New data from Johnson & Johnson shows second shot boosts antibodies and protection against COVID-19 – but one dose is still strong against the delta variant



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Public health officials were waiting for good data before making any decisions regarding booster shots for people who received the Janssen COVID-19 vaccine from Johnson & Johnson. AP Photo / Marie Altaffer

On September 22, 2021, Johnson & Johnson released data that answers two questions many people have probably asked about their vaccine: How effective is it against the delta variant and do I need a booster? Maureen Ferran, a virologist at the Rochester Institute of Technology, kept tabs on the Johnson & Johnson vaccine. She breaks down the new data and explains what it all means.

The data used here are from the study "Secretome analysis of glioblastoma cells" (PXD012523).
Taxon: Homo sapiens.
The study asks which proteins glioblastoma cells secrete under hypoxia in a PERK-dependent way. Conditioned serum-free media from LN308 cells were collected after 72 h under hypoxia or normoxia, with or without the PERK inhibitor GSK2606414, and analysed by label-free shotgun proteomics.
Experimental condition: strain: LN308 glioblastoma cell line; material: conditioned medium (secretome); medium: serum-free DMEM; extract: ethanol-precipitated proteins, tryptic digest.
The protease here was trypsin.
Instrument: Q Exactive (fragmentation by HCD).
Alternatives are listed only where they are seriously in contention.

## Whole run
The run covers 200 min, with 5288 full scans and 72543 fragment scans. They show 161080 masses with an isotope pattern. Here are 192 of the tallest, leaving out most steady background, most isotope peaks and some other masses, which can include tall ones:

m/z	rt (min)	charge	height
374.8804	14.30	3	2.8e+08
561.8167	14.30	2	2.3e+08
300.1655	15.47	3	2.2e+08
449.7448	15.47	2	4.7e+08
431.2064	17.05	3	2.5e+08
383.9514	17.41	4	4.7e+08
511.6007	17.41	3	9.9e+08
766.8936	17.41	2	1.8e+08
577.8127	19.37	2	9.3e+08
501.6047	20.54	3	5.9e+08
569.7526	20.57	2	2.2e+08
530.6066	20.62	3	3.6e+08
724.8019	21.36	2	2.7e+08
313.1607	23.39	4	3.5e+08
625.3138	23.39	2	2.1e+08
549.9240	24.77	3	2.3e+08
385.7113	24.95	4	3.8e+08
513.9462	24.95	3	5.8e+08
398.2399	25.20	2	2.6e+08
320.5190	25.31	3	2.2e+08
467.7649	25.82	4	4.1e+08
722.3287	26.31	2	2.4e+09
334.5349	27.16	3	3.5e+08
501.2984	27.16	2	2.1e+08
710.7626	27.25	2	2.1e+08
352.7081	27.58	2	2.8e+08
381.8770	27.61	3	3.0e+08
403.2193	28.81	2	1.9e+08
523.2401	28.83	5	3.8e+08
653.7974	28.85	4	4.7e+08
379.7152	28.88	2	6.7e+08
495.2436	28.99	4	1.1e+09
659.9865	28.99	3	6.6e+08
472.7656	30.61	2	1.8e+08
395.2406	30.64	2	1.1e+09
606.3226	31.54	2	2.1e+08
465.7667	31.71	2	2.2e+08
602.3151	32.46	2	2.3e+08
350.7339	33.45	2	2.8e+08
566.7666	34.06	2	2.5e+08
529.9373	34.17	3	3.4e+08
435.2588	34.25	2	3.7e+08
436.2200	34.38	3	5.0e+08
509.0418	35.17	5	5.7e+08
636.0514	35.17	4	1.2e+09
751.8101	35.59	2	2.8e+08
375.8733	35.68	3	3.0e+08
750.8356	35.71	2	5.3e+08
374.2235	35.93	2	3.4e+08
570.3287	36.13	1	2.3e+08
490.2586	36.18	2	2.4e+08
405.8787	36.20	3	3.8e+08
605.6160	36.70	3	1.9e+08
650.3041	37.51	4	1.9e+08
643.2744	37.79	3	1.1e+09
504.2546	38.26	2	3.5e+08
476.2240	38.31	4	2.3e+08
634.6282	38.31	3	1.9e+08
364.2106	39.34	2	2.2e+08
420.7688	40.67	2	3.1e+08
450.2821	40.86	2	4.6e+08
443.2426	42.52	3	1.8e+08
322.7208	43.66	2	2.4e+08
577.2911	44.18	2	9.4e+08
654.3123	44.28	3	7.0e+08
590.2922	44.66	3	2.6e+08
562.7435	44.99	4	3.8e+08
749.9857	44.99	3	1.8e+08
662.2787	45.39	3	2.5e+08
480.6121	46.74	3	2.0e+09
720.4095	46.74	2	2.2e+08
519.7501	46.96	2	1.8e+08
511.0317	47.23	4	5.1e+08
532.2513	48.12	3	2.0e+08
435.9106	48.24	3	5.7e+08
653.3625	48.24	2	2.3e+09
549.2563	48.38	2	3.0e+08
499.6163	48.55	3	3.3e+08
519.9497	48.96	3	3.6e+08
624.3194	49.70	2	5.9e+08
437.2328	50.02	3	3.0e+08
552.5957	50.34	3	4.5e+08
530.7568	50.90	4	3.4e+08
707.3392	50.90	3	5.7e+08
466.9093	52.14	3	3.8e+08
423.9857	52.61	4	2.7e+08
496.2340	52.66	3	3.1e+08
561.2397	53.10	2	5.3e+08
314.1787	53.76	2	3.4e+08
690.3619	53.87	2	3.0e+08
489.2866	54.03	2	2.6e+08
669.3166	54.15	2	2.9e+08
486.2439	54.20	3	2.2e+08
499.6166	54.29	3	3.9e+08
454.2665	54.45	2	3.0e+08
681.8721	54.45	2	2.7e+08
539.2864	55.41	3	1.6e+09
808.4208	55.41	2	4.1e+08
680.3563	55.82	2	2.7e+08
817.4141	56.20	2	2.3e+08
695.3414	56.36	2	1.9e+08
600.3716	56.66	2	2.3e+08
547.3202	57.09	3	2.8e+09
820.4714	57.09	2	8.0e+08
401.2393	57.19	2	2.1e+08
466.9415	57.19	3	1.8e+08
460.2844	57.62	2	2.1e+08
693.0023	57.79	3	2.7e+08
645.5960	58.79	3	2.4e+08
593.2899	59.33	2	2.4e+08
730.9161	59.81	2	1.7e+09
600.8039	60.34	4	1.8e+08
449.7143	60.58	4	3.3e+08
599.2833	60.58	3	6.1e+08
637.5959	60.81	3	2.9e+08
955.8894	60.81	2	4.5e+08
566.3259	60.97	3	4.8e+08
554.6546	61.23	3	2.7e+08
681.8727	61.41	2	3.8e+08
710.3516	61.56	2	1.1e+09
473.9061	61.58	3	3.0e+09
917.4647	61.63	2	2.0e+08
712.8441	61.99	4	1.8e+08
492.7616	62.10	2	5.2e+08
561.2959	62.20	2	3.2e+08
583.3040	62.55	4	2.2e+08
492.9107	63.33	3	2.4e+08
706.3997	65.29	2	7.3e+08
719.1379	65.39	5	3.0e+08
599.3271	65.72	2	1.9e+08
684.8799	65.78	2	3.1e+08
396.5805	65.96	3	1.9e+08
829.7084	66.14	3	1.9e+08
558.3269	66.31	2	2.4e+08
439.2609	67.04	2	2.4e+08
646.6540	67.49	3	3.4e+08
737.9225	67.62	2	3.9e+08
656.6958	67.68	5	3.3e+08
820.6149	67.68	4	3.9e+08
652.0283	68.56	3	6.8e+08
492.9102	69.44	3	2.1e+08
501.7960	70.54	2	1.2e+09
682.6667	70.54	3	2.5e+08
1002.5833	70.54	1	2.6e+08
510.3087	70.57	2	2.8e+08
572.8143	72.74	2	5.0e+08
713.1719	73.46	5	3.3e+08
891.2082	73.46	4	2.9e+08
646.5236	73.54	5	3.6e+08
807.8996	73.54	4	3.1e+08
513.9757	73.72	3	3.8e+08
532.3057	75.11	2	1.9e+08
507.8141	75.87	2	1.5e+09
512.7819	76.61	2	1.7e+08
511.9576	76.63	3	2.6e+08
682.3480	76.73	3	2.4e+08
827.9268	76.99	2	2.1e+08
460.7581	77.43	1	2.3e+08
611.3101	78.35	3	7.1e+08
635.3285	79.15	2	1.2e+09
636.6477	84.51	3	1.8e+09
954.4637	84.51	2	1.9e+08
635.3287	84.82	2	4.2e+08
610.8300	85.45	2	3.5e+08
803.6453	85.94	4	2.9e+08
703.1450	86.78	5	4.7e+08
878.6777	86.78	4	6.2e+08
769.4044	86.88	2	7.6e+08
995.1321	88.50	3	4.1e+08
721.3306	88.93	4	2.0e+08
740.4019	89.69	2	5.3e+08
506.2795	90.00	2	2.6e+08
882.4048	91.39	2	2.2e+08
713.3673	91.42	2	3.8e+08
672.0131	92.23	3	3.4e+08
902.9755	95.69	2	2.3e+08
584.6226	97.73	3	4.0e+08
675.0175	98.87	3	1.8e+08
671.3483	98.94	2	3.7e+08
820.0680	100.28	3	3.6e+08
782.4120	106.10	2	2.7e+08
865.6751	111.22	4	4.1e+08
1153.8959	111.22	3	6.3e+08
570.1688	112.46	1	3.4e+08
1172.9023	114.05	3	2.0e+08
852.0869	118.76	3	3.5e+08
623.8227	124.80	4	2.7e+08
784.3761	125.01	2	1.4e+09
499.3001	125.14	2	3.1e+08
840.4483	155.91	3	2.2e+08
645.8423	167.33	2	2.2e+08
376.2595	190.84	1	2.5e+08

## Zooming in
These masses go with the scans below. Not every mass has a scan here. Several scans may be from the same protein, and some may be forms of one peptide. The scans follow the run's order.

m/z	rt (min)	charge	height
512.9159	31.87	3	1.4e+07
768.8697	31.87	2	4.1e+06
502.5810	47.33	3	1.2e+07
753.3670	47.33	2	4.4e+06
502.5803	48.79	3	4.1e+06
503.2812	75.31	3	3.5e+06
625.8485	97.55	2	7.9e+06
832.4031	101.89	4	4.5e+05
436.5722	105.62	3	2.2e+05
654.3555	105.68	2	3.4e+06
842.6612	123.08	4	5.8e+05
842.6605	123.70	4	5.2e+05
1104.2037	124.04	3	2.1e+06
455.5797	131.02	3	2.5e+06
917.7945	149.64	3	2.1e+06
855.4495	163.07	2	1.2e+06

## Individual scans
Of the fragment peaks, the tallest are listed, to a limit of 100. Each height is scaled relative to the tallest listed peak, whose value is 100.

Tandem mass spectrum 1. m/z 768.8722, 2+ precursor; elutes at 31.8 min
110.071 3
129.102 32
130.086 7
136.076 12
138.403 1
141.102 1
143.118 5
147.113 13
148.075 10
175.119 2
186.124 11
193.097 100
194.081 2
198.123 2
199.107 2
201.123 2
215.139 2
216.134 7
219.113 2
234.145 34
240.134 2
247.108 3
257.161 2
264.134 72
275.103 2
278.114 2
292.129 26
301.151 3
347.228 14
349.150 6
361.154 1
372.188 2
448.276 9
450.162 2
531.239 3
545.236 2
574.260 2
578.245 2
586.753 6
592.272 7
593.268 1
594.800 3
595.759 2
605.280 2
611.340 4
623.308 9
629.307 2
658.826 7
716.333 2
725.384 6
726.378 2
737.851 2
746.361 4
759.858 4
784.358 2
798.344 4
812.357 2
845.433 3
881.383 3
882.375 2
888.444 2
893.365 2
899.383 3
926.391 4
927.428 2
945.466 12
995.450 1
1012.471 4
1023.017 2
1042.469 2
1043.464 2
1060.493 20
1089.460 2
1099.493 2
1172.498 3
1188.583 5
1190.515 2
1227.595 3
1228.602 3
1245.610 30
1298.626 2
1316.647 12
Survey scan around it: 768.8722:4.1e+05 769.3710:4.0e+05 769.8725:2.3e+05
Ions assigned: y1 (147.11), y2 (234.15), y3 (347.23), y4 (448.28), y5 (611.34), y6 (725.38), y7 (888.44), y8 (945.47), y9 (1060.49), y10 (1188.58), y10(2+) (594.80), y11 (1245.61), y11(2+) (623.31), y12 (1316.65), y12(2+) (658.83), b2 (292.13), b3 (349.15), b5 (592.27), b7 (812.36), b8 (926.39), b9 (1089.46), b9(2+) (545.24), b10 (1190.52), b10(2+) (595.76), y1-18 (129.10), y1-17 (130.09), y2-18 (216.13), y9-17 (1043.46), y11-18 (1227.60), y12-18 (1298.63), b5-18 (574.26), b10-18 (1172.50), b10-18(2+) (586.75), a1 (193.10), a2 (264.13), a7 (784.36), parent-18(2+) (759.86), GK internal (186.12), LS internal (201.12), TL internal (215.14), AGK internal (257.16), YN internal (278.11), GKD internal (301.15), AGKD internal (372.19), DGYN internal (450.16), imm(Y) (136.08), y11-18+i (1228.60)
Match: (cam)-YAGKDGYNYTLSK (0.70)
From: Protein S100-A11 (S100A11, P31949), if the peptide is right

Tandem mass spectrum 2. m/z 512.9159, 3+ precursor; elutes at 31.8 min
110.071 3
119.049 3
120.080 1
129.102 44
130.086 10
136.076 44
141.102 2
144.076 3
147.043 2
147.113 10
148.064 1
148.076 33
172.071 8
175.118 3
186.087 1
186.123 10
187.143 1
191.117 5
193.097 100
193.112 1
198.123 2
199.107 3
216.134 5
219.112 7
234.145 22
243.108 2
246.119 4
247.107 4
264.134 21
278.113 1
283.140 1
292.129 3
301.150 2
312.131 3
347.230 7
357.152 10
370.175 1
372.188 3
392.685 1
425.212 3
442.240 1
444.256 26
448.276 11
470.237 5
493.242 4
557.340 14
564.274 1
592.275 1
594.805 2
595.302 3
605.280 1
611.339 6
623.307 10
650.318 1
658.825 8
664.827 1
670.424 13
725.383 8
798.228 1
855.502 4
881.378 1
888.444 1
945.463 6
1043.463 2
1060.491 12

1. How effective is a dose of Johnson & Johnson vaccine?

The first clinical trial data published in January 2021 showed that four weeks after the first dose, Johnson & Johnson’s single-injection vaccine was 66.3% effective in preventing COVID-19 infection. Early studies also showed it to be 85% effective in preventing serious or critical illnesses.

But the original clinical trials and most subsequent studies were done before the delta variant became responsible for nearly all COVID-19 cases in the United States Early studies suggest that although COVID-19 vaccines are still effective against this variant, in general their effectiveness is lower compared to the protection against the original strain.